Whether it be a small, family-owned enterprise or a publicly-listed company, a great team is vital to the success of any business. But what does it take to build such a team? For Edible Blooms founder Kelly Baker-Jamieson, Karen Sheldon Catering founder, Karen Sheldon, and Shebah founder, George McEncroe, there have been a few key ingredients. Here, the women leaders share just how integral their teams have been to the success of their own businesses, as well as some practical insights on team-building for fellow business owners.
Success starts with your team
Kelly, Karen and George may come from different businesses, but they have something key in common: their enduring attentiveness to their teams. “Building an amazing team is everything and it is both the most challenging and the most rewarding part of Edible Blooms,” says Kelly, who started her retail business when she was in her twenties. “Getting it right means we can perform at our peak and deliver the most amazing service to our customers.”
In Karen’s experience, encouraging her team members’ growth and development has been key to her business’ success. Her decision to take on three of her young staff as partners more than twelve years ago was a turning point, catapulting her catering business to the next level.
“In my experience, the success of the business really comes down to the team and who you choose to put around you, because you can’t do everything by yourself if you want to grow,” George adds. Her message is clear: Building a great team is vital in order to create business growth and translate ‘big picture’ thinking into tangible outcomes.
From developing an effective recruitment process to creating a positive culture, there can be a lot to cover when it comes to building a successful team for your business. For Karen, Kelly and George, the following factors have been essential.
- Strong leadership
Karen believes that being a strong leader – or as she puts it, “leading from the front” – has been critical to her team’s continued success. “Your passion must inspire your teams through the hardest of times and you must be prepared to never give up,” she says.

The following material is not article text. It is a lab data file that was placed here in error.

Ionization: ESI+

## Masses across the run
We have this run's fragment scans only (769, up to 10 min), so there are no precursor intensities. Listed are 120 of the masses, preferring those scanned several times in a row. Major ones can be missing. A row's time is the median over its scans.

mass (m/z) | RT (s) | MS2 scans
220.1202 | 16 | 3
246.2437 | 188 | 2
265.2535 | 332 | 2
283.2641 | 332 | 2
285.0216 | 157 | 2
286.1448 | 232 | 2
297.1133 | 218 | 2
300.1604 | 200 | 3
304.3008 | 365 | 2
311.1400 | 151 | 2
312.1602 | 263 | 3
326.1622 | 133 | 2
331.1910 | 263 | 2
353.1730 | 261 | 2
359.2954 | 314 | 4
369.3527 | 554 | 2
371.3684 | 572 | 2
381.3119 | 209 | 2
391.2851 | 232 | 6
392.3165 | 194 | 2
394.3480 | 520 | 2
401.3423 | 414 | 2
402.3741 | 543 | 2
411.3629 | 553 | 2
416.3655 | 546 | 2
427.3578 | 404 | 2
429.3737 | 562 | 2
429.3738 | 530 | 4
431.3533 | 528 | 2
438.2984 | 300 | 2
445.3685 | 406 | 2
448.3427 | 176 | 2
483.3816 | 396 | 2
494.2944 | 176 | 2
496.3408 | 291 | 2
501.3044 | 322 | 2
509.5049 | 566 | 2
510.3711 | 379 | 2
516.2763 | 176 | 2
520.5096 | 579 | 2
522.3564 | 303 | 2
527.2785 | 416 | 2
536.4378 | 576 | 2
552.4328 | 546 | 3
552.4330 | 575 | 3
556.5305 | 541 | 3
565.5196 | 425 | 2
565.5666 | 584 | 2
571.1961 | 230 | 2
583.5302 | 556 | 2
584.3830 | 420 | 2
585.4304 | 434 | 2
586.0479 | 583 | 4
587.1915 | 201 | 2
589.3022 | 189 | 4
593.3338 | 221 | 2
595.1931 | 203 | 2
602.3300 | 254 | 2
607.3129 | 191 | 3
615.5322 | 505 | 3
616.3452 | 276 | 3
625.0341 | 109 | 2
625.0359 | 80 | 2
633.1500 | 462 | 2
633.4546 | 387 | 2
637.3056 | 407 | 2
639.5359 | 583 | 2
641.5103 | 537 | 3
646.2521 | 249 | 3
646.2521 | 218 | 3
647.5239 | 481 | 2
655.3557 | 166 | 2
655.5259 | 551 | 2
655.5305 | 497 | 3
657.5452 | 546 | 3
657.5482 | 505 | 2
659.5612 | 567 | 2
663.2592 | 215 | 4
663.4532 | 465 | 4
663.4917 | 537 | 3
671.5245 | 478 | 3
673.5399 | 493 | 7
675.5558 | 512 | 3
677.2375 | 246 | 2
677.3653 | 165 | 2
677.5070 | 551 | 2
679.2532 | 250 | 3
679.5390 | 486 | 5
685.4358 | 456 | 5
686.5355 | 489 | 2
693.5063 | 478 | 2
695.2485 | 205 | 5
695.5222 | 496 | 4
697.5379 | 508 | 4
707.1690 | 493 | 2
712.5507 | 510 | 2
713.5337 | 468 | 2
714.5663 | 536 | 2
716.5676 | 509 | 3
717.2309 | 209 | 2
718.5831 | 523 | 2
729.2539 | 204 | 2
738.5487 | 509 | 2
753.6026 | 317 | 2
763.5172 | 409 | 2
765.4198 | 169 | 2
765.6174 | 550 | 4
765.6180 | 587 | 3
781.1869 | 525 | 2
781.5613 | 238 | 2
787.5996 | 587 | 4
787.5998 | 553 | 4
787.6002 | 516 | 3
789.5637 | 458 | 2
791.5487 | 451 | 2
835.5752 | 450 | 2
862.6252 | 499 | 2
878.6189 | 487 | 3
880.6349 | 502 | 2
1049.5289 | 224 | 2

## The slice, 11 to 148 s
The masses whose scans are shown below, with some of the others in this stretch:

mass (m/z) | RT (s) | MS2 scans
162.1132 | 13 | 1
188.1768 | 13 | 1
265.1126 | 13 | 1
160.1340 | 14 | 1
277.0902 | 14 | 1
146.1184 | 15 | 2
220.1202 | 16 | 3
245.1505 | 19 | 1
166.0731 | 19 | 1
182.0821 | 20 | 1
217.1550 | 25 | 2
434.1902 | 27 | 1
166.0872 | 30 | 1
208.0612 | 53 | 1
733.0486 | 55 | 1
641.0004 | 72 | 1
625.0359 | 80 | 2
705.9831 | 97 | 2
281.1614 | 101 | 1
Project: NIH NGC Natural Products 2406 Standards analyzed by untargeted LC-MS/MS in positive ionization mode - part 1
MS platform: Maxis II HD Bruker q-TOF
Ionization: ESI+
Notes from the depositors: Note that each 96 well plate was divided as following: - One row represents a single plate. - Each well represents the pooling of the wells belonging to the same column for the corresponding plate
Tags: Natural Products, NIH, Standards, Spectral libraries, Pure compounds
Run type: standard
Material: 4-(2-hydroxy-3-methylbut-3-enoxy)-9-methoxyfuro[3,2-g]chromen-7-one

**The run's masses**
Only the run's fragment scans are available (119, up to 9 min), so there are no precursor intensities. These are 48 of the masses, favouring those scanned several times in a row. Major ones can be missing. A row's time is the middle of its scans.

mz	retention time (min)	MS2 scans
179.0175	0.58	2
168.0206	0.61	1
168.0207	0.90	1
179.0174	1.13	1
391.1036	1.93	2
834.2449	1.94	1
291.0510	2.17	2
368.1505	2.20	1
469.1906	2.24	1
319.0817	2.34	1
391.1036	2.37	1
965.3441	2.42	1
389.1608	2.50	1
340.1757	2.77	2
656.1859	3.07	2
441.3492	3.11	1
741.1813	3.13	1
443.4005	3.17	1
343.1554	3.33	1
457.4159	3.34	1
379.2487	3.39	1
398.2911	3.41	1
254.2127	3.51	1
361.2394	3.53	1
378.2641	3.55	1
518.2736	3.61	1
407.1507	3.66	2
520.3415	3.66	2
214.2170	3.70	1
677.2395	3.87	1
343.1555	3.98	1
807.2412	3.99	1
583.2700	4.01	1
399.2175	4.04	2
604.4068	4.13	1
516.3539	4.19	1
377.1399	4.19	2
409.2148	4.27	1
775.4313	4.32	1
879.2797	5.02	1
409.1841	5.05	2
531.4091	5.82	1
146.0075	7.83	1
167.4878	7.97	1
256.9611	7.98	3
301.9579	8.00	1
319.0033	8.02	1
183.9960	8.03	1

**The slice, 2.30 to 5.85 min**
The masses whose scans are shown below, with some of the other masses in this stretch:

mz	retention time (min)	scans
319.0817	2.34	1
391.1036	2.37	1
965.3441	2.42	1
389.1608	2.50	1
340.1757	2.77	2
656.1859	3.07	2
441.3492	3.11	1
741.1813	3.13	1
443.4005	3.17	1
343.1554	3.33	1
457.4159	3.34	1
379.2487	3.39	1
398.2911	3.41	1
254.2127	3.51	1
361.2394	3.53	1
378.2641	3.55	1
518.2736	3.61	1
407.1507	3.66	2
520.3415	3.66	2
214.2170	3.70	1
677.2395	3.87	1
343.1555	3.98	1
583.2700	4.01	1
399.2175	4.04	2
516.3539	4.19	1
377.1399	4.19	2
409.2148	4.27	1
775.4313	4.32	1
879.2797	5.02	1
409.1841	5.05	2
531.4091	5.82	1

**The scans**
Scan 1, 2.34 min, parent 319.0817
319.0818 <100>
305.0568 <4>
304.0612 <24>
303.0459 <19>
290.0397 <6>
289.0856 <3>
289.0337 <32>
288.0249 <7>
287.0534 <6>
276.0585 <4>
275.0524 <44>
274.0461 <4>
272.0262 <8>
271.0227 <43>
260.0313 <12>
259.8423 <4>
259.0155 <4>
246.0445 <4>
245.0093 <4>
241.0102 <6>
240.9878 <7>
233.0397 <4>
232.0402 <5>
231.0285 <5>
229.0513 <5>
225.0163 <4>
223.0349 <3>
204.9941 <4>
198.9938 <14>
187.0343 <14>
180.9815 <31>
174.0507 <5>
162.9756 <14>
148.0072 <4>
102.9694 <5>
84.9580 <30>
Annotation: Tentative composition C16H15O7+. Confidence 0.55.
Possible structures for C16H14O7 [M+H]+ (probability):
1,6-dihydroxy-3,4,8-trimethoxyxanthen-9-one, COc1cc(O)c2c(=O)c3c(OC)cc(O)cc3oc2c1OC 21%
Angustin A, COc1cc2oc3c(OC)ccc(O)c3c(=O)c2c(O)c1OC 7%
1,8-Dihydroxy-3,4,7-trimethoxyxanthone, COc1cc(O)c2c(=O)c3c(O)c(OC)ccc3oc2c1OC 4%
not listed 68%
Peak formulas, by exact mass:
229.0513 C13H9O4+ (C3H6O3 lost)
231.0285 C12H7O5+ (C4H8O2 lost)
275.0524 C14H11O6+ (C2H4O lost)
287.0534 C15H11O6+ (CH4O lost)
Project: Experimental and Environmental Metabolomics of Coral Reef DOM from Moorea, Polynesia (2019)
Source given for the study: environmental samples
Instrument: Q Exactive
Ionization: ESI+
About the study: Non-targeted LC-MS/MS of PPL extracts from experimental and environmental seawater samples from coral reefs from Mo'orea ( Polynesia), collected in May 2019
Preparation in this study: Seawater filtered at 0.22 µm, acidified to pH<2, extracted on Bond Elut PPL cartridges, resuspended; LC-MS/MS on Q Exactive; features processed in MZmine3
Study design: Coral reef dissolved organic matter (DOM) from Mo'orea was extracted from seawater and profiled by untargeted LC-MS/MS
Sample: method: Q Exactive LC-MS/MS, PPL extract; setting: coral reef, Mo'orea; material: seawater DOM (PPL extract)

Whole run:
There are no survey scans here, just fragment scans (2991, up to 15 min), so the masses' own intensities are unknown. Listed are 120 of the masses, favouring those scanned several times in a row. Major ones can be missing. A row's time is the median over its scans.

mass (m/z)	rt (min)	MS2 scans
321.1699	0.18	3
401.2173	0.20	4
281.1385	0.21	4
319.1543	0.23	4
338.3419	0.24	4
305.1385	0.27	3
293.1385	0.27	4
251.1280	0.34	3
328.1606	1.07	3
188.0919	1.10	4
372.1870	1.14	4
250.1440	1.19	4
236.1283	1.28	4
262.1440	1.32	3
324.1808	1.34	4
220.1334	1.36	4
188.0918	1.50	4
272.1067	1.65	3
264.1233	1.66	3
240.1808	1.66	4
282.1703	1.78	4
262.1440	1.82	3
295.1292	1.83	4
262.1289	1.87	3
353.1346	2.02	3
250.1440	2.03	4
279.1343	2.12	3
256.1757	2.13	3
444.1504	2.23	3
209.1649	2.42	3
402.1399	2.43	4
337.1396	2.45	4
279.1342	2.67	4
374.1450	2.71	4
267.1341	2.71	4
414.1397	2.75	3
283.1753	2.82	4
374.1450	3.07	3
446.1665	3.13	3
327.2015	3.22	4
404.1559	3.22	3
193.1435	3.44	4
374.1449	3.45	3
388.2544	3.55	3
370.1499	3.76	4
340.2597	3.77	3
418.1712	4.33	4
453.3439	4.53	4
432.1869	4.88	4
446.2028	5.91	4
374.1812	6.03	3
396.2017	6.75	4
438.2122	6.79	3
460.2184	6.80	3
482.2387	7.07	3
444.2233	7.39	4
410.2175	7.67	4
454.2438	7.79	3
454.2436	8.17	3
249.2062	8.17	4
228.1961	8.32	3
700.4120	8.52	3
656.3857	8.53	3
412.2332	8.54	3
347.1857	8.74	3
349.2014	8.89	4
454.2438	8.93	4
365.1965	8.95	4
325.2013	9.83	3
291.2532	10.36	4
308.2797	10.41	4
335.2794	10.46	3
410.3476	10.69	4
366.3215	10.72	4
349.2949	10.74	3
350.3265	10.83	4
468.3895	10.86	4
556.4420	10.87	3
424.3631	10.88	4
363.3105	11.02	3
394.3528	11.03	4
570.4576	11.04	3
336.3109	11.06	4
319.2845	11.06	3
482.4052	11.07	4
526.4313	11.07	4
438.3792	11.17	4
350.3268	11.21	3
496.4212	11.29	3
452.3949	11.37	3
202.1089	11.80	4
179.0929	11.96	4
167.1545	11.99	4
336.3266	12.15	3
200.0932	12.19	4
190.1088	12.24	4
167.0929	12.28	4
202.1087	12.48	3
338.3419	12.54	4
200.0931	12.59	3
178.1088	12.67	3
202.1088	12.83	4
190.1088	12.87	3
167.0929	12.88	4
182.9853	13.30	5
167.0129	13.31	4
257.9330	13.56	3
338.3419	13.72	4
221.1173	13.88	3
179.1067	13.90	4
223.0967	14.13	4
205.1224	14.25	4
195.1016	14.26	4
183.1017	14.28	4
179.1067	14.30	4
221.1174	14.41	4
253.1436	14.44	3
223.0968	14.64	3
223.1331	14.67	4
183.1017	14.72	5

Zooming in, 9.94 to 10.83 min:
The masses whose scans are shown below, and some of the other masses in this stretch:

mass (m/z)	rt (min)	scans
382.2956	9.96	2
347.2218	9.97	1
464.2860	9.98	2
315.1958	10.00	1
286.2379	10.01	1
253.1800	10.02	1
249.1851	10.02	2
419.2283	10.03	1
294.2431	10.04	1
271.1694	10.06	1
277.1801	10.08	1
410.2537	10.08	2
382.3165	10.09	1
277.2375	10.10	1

- Good communication
Both Kelly and George argue that clear and honest communication is key. “When I started this business, meeting and arranging get-togethers with our drivers was really important,” George says. “Reassuring them, educating them, praising them, celebrating their achievements and understanding their difficulties has been essential to sustaining the team culture.”
- Shared values
Kelly says that the positive workplace culture at Edible Blooms starts with a shared vision and values. “Our team understand how our values translate into meaningful actions, as well as the behaviours we celebrate and those that we don’t,” she says. In George’s view, reinforcing such behaviours from the top down is vital in order to create a positive ripple effect. “It is a contagious condition and it starts with us respecting our staff, our staff respecting our drivers, and our drivers respecting our passengers,” she says.
- Positive energy
“Creating a positive working environment is essential – [it should be] where your team wants to be,” Karen says. The business leader is also conscious of her influence on team morale. “If I visit our any of our worksites when I am having a bad day, or not feeling well, I can leave a trail of negativity behind me, and that is never good,” she says.
“We need a diverse mix of personalities in our teams, leaders and followers,” Karen argues. Kelly agrees. “Employ your opposite. Know your weaknesses and build the team around you to fill those gaps,” she says. To support gender diversity, challenging the traditional 9-5 workday can also be beneficial – both Kelly and George cite flexible working arrangements as being key to their teams’ success.
Growing pains and challenges
Many business owners experience pressure to grow their business quickly, but Kelly cautions against rushing to recruit new team members. “Building your team when you are desperate for extra sets of hands usually results in making expensive mistakes,” she warns. “Planning your team growth and hiring slowly will help you avoid pain in the future.”
And what of the recruitment process itself? “Recruitment is a really hard one,” Karen says. “I wish I could say I have successfully used all the algorithms and high-tech systems, but for us it is all about a positive attitude and likeability once the basic job criteria is ticked off… although we still get it wrong sometimes.” In the event of a mistaken hire, George believes it is important to address the elephant in the room. “If you feel like somebody is the wrong fit, you’re not doing them any favours by keeping them with you,” she says. “It’s really important to let them go on to a place where their talents will be realised.”
Karen points out that further education can also be helpful when it comes to building and managing a team. “I was really struggling as a young cook just starting my own restaurant in remote Tennant Creek, unable to keep staff because I was always stressed,” she recalls. “Then someone guided me to a four-day ‘train the trainer’ course. I had never been academic, but what I learned in those precious days (even if I did have to work every night until midnight to catch up) has stayed with me and still guides our business ethos.”